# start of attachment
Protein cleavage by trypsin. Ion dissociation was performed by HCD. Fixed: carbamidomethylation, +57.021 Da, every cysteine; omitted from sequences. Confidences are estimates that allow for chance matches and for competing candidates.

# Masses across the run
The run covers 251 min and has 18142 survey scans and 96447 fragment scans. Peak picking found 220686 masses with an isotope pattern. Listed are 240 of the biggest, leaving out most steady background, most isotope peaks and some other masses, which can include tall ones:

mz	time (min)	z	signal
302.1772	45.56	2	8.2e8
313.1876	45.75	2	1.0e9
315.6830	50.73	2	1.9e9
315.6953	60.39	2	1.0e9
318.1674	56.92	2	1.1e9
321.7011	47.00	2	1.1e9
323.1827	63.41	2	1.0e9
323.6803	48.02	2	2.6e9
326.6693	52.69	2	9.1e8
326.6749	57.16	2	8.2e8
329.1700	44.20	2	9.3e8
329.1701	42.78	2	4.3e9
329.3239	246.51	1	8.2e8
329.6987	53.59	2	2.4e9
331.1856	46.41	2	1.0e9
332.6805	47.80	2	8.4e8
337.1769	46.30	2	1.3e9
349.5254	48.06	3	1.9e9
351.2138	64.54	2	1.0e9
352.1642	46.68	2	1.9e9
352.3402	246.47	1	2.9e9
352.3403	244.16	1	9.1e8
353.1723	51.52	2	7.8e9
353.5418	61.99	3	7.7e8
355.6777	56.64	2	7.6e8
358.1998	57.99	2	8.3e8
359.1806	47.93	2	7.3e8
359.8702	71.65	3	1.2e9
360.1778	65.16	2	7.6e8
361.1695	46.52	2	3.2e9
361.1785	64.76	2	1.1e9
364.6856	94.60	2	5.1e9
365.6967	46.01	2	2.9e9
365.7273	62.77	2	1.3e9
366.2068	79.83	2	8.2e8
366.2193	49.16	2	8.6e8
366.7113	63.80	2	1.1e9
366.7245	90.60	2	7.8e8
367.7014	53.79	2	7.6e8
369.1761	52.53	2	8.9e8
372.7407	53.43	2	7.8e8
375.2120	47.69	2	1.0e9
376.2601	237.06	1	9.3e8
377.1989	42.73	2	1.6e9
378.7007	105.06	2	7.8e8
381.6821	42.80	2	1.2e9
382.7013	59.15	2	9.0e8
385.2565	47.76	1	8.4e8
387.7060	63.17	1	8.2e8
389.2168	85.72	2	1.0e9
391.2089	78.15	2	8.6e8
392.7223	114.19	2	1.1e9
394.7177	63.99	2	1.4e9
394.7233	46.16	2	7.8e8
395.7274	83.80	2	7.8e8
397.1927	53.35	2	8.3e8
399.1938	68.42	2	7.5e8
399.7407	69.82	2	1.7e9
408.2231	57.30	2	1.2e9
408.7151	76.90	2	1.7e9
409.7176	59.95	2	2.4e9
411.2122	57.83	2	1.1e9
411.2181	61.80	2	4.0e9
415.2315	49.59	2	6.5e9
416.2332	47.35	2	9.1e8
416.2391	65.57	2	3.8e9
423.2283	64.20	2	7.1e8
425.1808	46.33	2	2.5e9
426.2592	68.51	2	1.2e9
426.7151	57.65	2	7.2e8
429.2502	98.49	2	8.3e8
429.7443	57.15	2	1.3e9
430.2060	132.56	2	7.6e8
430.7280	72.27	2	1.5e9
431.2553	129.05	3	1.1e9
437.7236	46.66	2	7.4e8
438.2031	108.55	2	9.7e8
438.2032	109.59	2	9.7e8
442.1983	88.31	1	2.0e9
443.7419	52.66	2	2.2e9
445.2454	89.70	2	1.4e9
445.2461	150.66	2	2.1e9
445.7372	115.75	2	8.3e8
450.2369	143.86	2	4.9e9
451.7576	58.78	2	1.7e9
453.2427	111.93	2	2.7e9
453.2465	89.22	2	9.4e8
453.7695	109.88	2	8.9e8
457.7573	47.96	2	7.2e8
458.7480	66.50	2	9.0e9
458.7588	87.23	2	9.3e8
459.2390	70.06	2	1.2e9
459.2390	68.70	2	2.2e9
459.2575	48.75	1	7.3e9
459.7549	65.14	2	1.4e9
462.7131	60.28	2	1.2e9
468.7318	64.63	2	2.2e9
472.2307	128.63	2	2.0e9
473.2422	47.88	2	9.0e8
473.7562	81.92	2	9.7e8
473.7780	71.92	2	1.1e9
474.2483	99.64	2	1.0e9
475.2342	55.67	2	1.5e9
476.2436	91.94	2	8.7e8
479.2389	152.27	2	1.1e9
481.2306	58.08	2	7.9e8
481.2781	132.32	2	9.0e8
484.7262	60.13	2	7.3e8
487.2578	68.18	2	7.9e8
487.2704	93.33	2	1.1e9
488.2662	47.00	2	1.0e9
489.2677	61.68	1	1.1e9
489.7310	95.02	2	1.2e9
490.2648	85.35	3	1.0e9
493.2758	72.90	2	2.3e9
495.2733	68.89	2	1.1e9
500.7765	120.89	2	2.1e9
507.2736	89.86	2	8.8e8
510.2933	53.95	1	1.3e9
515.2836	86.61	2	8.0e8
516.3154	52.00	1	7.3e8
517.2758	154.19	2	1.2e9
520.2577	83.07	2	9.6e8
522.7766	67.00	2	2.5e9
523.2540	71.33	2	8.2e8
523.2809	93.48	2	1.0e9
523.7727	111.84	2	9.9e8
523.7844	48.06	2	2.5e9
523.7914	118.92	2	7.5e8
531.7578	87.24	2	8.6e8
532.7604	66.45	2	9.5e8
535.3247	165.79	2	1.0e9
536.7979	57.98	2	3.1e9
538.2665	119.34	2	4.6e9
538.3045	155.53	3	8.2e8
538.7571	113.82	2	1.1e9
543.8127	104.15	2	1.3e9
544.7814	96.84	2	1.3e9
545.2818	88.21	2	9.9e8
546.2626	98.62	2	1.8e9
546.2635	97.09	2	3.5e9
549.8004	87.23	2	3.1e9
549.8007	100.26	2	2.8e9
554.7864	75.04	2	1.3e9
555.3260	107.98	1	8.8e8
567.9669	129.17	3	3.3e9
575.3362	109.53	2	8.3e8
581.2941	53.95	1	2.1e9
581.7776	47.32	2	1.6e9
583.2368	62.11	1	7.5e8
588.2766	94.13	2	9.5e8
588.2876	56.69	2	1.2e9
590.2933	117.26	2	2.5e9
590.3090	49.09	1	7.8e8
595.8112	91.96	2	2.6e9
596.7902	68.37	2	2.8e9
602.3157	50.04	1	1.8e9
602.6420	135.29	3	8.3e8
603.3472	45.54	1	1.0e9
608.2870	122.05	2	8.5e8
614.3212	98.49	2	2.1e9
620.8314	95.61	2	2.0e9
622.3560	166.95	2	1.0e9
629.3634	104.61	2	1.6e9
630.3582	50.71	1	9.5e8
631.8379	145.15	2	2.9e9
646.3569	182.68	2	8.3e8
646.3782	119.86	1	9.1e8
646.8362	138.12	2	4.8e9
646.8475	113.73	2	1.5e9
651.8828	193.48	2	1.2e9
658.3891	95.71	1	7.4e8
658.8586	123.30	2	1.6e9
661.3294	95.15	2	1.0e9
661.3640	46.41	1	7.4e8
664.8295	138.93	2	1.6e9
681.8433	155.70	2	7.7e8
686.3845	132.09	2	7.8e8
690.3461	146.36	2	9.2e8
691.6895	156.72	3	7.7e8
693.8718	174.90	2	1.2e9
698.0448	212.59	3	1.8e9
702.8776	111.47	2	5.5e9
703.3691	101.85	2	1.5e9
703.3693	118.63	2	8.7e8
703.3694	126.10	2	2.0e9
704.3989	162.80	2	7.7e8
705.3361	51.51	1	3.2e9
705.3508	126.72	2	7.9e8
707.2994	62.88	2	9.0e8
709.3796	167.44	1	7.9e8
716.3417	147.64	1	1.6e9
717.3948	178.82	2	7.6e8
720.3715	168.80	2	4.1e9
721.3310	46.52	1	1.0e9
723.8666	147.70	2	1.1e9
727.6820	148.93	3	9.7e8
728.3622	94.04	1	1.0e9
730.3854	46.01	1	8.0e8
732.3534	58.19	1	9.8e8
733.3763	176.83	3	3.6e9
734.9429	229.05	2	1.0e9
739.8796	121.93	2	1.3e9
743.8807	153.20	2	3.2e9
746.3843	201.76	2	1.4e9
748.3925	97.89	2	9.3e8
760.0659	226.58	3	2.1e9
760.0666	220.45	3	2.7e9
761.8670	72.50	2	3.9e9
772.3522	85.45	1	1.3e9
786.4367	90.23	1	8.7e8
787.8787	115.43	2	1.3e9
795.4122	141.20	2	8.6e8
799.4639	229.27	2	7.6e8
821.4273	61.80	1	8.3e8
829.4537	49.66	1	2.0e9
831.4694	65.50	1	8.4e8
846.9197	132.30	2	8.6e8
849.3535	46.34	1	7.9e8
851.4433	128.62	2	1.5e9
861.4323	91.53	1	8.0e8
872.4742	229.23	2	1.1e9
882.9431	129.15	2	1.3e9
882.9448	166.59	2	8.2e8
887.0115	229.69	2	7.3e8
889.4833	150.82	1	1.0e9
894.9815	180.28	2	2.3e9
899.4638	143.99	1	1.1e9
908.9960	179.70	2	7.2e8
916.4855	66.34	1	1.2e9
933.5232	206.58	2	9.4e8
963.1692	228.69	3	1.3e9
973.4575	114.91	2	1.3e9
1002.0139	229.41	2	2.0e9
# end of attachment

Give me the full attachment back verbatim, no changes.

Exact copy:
Protein cleavage by trypsin. Ion dissociation was performed by HCD. Fixed: carbamidomethylation, +57.021 Da, every cysteine; omitted from sequences. Confidences are estimates that allow for chance matches and for competing candidates.

# Masses across the run
The run covers 251 min and has 18142 survey scans and 96447 fragment scans. Peak picking found 220686 masses with an isotope pattern. Listed are 240 of the biggest, leaving out most steady background, most isotope peaks and some other masses, which can include tall ones:

mz	time (min)	z	signal
302.1772	45.56	2	8.2e8
313.1876	45.75	2	1.0e9
315.6830	50.73	2	1.9e9
315.6953	60.39	2	1.0e9
318.1674	56.92	2	1.1e9
321.7011	47.00	2	1.1e9
323.1827	63.41	2	1.0e9
323.6803	48.02	2	2.6e9
326.6693	52.69	2	9.1e8
326.6749	57.16	2	8.2e8
329.1700	44.20	2	9.3e8
329.1701	42.78	2	4.3e9
329.3239	246.51	1	8.2e8
329.6987	53.59	2	2.4e9
331.1856	46.41	2	1.0e9
332.6805	47.80	2	8.4e8
337.1769	46.30	2	1.3e9
349.5254	48.06	3	1.9e9
351.2138	64.54	2	1.0e9
352.1642	46.68	2	1.9e9
352.3402	246.47	1	2.9e9
352.3403	244.16	1	9.1e8
353.1723	51.52	2	7.8e9
353.5418	61.99	3	7.7e8
355.6777	56.64	2	7.6e8
358.1998	57.99	2	8.3e8
359.1806	47.93	2	7.3e8
359.8702	71.65	3	1.2e9
360.1778	65.16	2	7.6e8
361.1695	46.52	2	3.2e9
361.1785	64.76	2	1.1e9
364.6856	94.60	2	5.1e9
365.6967	46.01	2	2.9e9
365.7273	62.77	2	1.3e9
366.2068	79.83	2	8.2e8
366.2193	49.16	2	8.6e8
366.7113	63.80	2	1.1e9
366.7245	90.60	2	7.8e8
367.7014	53.79	2	7.6e8
369.1761	52.53	2	8.9e8
372.7407	53.43	2	7.8e8
375.2120	47.69	2	1.0e9
376.2601	237.06	1	9.3e8
377.1989	42.73	2	1.6e9
378.7007	105.06	2	7.8e8
381.6821	42.80	2	1.2e9
382.7013	59.15	2	9.0e8
385.2565	47.76	1	8.4e8
387.7060	63.17	1	8.2e8
389.2168	85.72	2	1.0e9
391.2089	78.15	2	8.6e8
392.7223	114.19	2	1.1e9
394.7177	63.99	2	1.4e9
394.7233	46.16	2	7.8e8
395.7274	83.80	2	7.8e8
397.1927	53.35	2	8.3e8
399.1938	68.42	2	7.5e8
399.7407	69.82	2	1.7e9
408.2231	57.30	2	1.2e9
408.7151	76.90	2	1.7e9
409.7176	59.95	2	2.4e9
411.2122	57.83	2	1.1e9
411.2181	61.80	2	4.0e9
415.2315	49.59	2	6.5e9
416.2332	47.35	2	9.1e8
416.2391	65.57	2	3.8e9
423.2283	64.20	2	7.1e8
425.1808	46.33	2	2.5e9
426.2592	68.51	2	1.2e9
426.7151	57.65	2	7.2e8
429.2502	98.49	2	8.3e8
429.7443	57.15	2	1.3e9
430.2060	132.56	2	7.6e8
430.7280	72.27	2	1.5e9
431.2553	129.05	3	1.1e9
437.7236	46.66	2	7.4e8
438.2031	108.55	2	9.7e8
438.2032	109.59	2	9.7e8
442.1983	88.31	1	2.0e9
443.7419	52.66	2	2.2e9
445.2454	89.70	2	1.4e9
445.2461	150.66	2	2.1e9
445.7372	115.75	2	8.3e8
450.2369	143.86	2	4.9e9
451.7576	58.78	2	1.7e9
453.2427	111.93	2	2.7e9
453.2465	89.22	2	9.4e8
453.7695	109.88	2	8.9e8
457.7573	47.96	2	7.2e8
458.7480	66.50	2	9.0e9
458.7588	87.23	2	9.3e8
459.2390	70.06	2	1.2e9
459.2390	68.70	2	2.2e9
459.2575	48.75	1	7.3e9
459.7549	65.14	2	1.4e9
462.7131	60.28	2	1.2e9
468.7318	64.63	2	2.2e9
472.2307	128.63	2	2.0e9
473.2422	47.88	2	9.0e8
473.7562	81.92	2	9.7e8
473.7780	71.92	2	1.1e9
474.2483	99.64	2	1.0e9
475.2342	55.67	2	1.5e9
476.2436	91.94	2	8.7e8
479.2389	152.27	2	1.1e9
481.2306	58.08	2	7.9e8
481.2781	132.32	2	9.0e8
484.7262	60.13	2	7.3e8
487.2578	68.18	2	7.9e8
487.2704	93.33	2	1.1e9
488.2662	47.00	2	1.0e9
489.2677	61.68	1	1.1e9
489.7310	95.02	2	1.2e9
490.2648	85.35	3	1.0e9
493.2758	72.90	2	2.3e9
495.2733	68.89	2	1.1e9
500.7765	120.89	2	2.1e9
507.2736	89.86	2	8.8e8
510.2933	53.95	1	1.3e9
515.2836	86.61	2	8.0e8
516.3154	52.00	1	7.3e8
517.2758	154.19	2	1.2e9
520.2577	83.07	2	9.6e8
522.7766	67.00	2	2.5e9
523.2540	71.33	2	8.2e8
523.2809	93.48	2	1.0e9
523.7727	111.84	2	9.9e8
523.7844	48.06	2	2.5e9
523.7914	118.92	2	7.5e8
531.7578	87.24	2	8.6e8
532.7604	66.45	2	9.5e8
535.3247	165.79	2	1.0e9
536.7979	57.98	2	3.1e9
538.2665	119.34	2	4.6e9
538.3045	155.53	3	8.2e8
538.7571	113.82	2	1.1e9
543.8127	104.15	2	1.3e9
544.7814	96.84	2	1.3e9
545.2818	88.21	2	9.9e8
546.2626	98.62	2	1.8e9
546.2635	97.09	2	3.5e9
549.8004	87.23	2	3.1e9
549.8007	100.26	2	2.8e9
554.7864	75.04	2	1.3e9
555.3260	107.98	1	8.8e8
567.9669	129.17	3	3.3e9
575.3362	109.53	2	8.3e8
581.2941	53.95	1	2.1e9
581.7776	47.32	2	1.6e9
583.2368	62.11	1	7.5e8
588.2766	94.13	2	9.5e8
588.2876	56.69	2	1.2e9
590.2933	117.26	2	2.5e9
590.3090	49.09	1	7.8e8
595.8112	91.96	2	2.6e9
596.7902	68.37	2	2.8e9
602.3157	50.04	1	1.8e9
602.6420	135.29	3	8.3e8
603.3472	45.54	1	1.0e9
608.2870	122.05	2	8.5e8
614.3212	98.49	2	2.1e9
620.8314	95.61	2	2.0e9
622.3560	166.95	2	1.0e9
629.3634	104.61	2	1.6e9
630.3582	50.71	1	9.5e8
631.8379	145.15	2	2.9e9
646.3569	182.68	2	8.3e8
646.3782	119.86	1	9.1e8
646.8362	138.12	2	4.8e9
646.8475	113.73	2	1.5e9
651.8828	193.48	2	1.2e9
658.3891	95.71	1	7.4e8
658.8586	123.30	2	1.6e9
661.3294	95.15	2	1.0e9
661.3640	46.41	1	7.4e8
664.8295	138.93	2	1.6e9
681.8433	155.70	2	7.7e8
686.3845	132.09	2	7.8e8
690.3461	146.36	2	9.2e8
691.6895	156.72	3	7.7e8
693.8718	174.90	2	1.2e9
698.0448	212.59	3	1.8e9
702.8776	111.47	2	5.5e9
703.3691	101.85	2	1.5e9
703.3693	118.63	2	8.7e8
703.3694	126.10	2	2.0e9
704.3989	162.80	2	7.7e8
705.3361	51.51	1	3.2e9
705.3508	126.72	2	7.9e8
707.2994	62.88	2	9.0e8
709.3796	167.44	1	7.9e8
716.3417	147.64	1	1.6e9
717.3948	178.82	2	7.6e8
720.3715	168.80	2	4.1e9
721.3310	46.52	1	1.0e9
723.8666	147.70	2	1.1e9
727.6820	148.93	3	9.7e8
728.3622	94.04	1	1.0e9
730.3854	46.01	1	8.0e8
732.3534	58.19	1	9.8e8
733.3763	176.83	3	3.6e9
734.9429	229.05	2	1.0e9
739.8796	121.93	2	1.3e9
743.8807	153.20	2	3.2e9
746.3843	201.76	2	1.4e9
748.3925	97.89	2	9.3e8
760.0659	226.58	3	2.1e9
760.0666	220.45	3	2.7e9
761.8670	72.50	2	3.9e9
772.3522	85.45	1	1.3e9
786.4367	90.23	1	8.7e8
787.8787	115.43	2	1.3e9
795.4122	141.20	2	8.6e8
799.4639	229.27	2	7.6e8
821.4273	61.80	1	8.3e8
829.4537	49.66	1	2.0e9
831.4694	65.50	1	8.4e8
846.9197	132.30	2	8.6e8
849.3535	46.34	1	7.9e8
851.4433	128.62	2	1.5e9
861.4323	91.53	1	8.0e8
872.4742	229.23	2	1.1e9
882.9431	129.15	2	1.3e9
882.9448	166.59	2	8.2e8
887.0115	229.69	2	7.3e8
889.4833	150.82	1	1.0e9
894.9815	180.28	2	2.3e9
899.4638	143.99	1	1.1e9
908.9960	179.70	2	7.2e8
916.4855	66.34	1	1.2e9
933.5232	206.58	2	9.4e8
963.1692	228.69	3	1.3e9
973.4575	114.91	2	1.3e9
1002.0139	229.41	2	2.0e9